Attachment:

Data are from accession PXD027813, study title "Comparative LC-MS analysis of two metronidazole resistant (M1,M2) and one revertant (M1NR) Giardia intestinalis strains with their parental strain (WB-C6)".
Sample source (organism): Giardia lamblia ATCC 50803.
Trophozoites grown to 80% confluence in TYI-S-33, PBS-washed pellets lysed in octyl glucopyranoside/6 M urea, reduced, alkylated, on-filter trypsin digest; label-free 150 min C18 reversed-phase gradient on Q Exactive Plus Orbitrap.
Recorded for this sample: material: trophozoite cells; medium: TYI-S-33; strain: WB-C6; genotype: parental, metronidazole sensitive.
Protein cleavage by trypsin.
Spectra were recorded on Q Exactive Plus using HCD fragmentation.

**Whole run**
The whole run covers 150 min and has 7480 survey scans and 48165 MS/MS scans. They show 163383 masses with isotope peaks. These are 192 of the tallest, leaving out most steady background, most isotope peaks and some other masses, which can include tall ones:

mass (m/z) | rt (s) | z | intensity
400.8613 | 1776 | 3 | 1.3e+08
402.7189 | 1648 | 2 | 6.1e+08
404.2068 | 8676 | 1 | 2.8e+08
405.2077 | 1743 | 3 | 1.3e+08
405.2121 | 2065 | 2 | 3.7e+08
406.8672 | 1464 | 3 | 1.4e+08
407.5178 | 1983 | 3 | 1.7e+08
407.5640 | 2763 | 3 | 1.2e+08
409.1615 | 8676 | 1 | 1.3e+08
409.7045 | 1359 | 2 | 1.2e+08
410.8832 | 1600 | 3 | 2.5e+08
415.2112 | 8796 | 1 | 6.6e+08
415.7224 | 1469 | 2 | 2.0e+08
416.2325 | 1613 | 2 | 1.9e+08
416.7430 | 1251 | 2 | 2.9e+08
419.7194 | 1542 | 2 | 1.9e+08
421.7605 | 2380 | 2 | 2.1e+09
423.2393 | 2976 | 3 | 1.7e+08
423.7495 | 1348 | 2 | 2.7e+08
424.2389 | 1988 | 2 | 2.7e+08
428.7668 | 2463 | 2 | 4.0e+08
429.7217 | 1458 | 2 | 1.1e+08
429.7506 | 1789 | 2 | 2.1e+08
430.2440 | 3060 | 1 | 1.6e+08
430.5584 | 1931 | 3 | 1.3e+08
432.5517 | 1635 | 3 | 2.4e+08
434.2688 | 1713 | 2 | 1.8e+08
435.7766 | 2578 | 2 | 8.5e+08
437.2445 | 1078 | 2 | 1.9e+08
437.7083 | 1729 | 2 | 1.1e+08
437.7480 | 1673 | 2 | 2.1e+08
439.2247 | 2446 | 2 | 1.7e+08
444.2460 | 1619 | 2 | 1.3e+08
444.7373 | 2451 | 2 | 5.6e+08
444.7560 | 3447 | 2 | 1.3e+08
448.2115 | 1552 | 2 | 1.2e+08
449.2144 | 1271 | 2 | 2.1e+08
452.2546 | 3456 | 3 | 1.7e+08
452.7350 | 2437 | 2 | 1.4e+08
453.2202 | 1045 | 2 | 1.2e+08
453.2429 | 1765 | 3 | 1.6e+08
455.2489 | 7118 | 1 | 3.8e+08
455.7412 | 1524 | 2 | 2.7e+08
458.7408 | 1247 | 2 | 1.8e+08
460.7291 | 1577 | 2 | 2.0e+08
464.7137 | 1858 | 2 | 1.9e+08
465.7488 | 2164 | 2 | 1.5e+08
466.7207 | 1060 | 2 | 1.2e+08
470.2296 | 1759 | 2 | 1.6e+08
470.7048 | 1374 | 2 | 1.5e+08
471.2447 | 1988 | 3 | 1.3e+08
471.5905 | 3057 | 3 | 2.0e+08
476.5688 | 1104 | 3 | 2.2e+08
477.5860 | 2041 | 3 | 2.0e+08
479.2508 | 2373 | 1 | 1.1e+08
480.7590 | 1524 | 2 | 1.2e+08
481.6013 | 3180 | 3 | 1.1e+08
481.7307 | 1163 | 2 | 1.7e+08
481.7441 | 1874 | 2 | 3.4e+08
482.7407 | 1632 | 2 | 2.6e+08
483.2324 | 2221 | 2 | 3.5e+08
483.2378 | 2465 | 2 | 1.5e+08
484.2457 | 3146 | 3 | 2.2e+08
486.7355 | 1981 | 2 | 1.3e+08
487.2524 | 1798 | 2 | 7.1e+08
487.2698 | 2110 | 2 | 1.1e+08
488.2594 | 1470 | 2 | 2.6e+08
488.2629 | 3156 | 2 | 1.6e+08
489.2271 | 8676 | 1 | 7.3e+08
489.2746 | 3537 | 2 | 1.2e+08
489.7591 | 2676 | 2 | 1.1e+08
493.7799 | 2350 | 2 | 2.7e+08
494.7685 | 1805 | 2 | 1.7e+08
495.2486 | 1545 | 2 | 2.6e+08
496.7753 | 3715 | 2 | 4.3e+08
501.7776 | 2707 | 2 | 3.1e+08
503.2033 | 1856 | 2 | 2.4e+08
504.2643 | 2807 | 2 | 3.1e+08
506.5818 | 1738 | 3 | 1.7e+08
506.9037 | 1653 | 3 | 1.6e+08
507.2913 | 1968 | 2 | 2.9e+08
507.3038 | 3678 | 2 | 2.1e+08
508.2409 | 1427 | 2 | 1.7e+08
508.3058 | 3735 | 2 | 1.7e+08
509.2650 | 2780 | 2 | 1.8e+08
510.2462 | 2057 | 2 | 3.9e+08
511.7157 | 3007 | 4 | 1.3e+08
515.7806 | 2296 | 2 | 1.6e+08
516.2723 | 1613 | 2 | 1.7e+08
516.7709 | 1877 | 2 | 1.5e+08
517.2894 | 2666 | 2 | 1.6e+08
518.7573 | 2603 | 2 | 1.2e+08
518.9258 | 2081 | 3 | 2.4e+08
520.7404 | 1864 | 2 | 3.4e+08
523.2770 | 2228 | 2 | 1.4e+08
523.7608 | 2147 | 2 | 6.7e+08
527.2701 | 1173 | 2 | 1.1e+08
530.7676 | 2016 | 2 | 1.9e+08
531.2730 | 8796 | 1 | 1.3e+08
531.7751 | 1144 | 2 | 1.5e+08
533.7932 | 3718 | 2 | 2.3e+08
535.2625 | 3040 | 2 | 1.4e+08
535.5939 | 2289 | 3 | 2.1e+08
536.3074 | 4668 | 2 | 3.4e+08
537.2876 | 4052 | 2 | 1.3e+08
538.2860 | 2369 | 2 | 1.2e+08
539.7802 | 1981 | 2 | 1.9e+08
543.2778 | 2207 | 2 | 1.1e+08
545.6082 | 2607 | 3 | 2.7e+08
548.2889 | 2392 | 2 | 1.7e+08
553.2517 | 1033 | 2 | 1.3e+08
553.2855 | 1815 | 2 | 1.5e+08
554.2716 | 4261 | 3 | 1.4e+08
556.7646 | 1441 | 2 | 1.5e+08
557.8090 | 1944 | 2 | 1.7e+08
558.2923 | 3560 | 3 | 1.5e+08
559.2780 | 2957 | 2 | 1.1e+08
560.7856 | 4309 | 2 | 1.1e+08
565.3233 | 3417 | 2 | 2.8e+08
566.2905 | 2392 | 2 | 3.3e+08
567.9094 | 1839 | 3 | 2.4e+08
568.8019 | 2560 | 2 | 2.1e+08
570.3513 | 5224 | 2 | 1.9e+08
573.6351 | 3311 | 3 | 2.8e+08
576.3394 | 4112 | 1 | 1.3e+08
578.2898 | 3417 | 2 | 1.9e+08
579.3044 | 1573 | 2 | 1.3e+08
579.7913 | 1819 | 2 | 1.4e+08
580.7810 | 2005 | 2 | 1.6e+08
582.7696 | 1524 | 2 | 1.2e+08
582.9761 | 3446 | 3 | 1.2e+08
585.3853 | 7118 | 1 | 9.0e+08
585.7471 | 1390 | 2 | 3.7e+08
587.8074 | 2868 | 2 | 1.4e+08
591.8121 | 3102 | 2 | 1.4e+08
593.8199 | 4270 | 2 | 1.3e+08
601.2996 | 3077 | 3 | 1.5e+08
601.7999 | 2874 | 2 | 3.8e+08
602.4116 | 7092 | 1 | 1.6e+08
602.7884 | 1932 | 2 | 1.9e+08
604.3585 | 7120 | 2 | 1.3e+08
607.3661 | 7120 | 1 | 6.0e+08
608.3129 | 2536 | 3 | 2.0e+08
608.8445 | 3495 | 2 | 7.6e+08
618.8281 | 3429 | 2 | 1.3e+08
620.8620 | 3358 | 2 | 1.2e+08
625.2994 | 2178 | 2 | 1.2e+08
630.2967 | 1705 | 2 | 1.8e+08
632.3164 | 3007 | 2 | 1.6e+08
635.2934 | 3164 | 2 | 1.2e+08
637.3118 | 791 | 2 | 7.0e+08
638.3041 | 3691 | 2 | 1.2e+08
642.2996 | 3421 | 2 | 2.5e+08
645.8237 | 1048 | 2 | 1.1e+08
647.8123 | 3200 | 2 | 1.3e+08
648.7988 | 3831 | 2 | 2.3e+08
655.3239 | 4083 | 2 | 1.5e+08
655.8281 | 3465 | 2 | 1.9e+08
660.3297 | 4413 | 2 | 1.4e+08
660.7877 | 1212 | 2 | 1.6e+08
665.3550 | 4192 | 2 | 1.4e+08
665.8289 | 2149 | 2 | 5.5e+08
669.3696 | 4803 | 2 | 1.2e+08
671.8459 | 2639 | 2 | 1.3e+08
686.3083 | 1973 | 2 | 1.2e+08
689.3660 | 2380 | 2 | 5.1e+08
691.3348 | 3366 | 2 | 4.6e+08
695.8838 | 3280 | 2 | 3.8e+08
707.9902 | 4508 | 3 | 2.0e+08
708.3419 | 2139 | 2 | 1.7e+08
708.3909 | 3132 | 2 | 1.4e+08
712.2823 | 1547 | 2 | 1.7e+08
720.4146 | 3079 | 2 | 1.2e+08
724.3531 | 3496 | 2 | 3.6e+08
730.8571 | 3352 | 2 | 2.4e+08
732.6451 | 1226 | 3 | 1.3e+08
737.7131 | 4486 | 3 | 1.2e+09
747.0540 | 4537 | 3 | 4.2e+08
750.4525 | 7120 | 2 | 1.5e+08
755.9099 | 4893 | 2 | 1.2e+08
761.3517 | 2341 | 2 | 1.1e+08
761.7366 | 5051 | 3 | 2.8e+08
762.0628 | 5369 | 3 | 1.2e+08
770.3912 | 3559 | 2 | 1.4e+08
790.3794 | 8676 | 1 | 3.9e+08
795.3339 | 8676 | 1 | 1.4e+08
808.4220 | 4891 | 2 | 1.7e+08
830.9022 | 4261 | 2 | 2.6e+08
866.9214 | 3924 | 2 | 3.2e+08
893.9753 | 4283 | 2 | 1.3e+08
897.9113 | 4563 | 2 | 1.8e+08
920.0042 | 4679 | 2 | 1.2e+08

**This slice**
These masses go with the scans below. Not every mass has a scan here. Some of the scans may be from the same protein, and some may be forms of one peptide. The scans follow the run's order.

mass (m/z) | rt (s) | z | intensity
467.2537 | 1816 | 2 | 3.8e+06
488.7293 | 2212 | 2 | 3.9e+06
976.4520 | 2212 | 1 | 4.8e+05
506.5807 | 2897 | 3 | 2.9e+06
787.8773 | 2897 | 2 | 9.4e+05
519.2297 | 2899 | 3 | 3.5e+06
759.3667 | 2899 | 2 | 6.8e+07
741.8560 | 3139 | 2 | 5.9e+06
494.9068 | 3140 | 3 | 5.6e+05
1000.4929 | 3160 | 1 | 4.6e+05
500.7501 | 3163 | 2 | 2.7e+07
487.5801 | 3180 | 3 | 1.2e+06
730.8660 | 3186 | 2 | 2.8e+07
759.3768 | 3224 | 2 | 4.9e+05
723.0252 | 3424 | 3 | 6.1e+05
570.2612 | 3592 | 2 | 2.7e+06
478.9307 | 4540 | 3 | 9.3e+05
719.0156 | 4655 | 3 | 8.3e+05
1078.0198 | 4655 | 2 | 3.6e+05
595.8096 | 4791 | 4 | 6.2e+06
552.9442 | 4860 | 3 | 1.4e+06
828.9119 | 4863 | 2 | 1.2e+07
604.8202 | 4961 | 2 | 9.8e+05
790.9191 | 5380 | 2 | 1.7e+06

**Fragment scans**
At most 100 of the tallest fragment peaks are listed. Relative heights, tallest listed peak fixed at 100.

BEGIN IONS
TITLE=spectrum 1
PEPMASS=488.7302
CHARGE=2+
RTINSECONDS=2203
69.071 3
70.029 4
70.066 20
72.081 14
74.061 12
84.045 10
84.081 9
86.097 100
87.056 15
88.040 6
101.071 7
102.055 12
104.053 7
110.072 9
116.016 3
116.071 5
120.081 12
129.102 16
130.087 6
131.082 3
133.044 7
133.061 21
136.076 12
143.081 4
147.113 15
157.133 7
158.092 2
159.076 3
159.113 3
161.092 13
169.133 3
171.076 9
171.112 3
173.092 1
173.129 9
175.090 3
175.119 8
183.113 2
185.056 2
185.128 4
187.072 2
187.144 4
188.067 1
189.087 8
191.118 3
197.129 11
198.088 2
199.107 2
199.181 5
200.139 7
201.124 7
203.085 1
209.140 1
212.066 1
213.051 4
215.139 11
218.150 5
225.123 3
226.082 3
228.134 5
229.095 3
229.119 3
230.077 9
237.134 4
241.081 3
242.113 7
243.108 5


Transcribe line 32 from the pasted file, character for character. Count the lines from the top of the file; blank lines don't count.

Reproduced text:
429.7506 | 1789 | 2 | 2.1e+08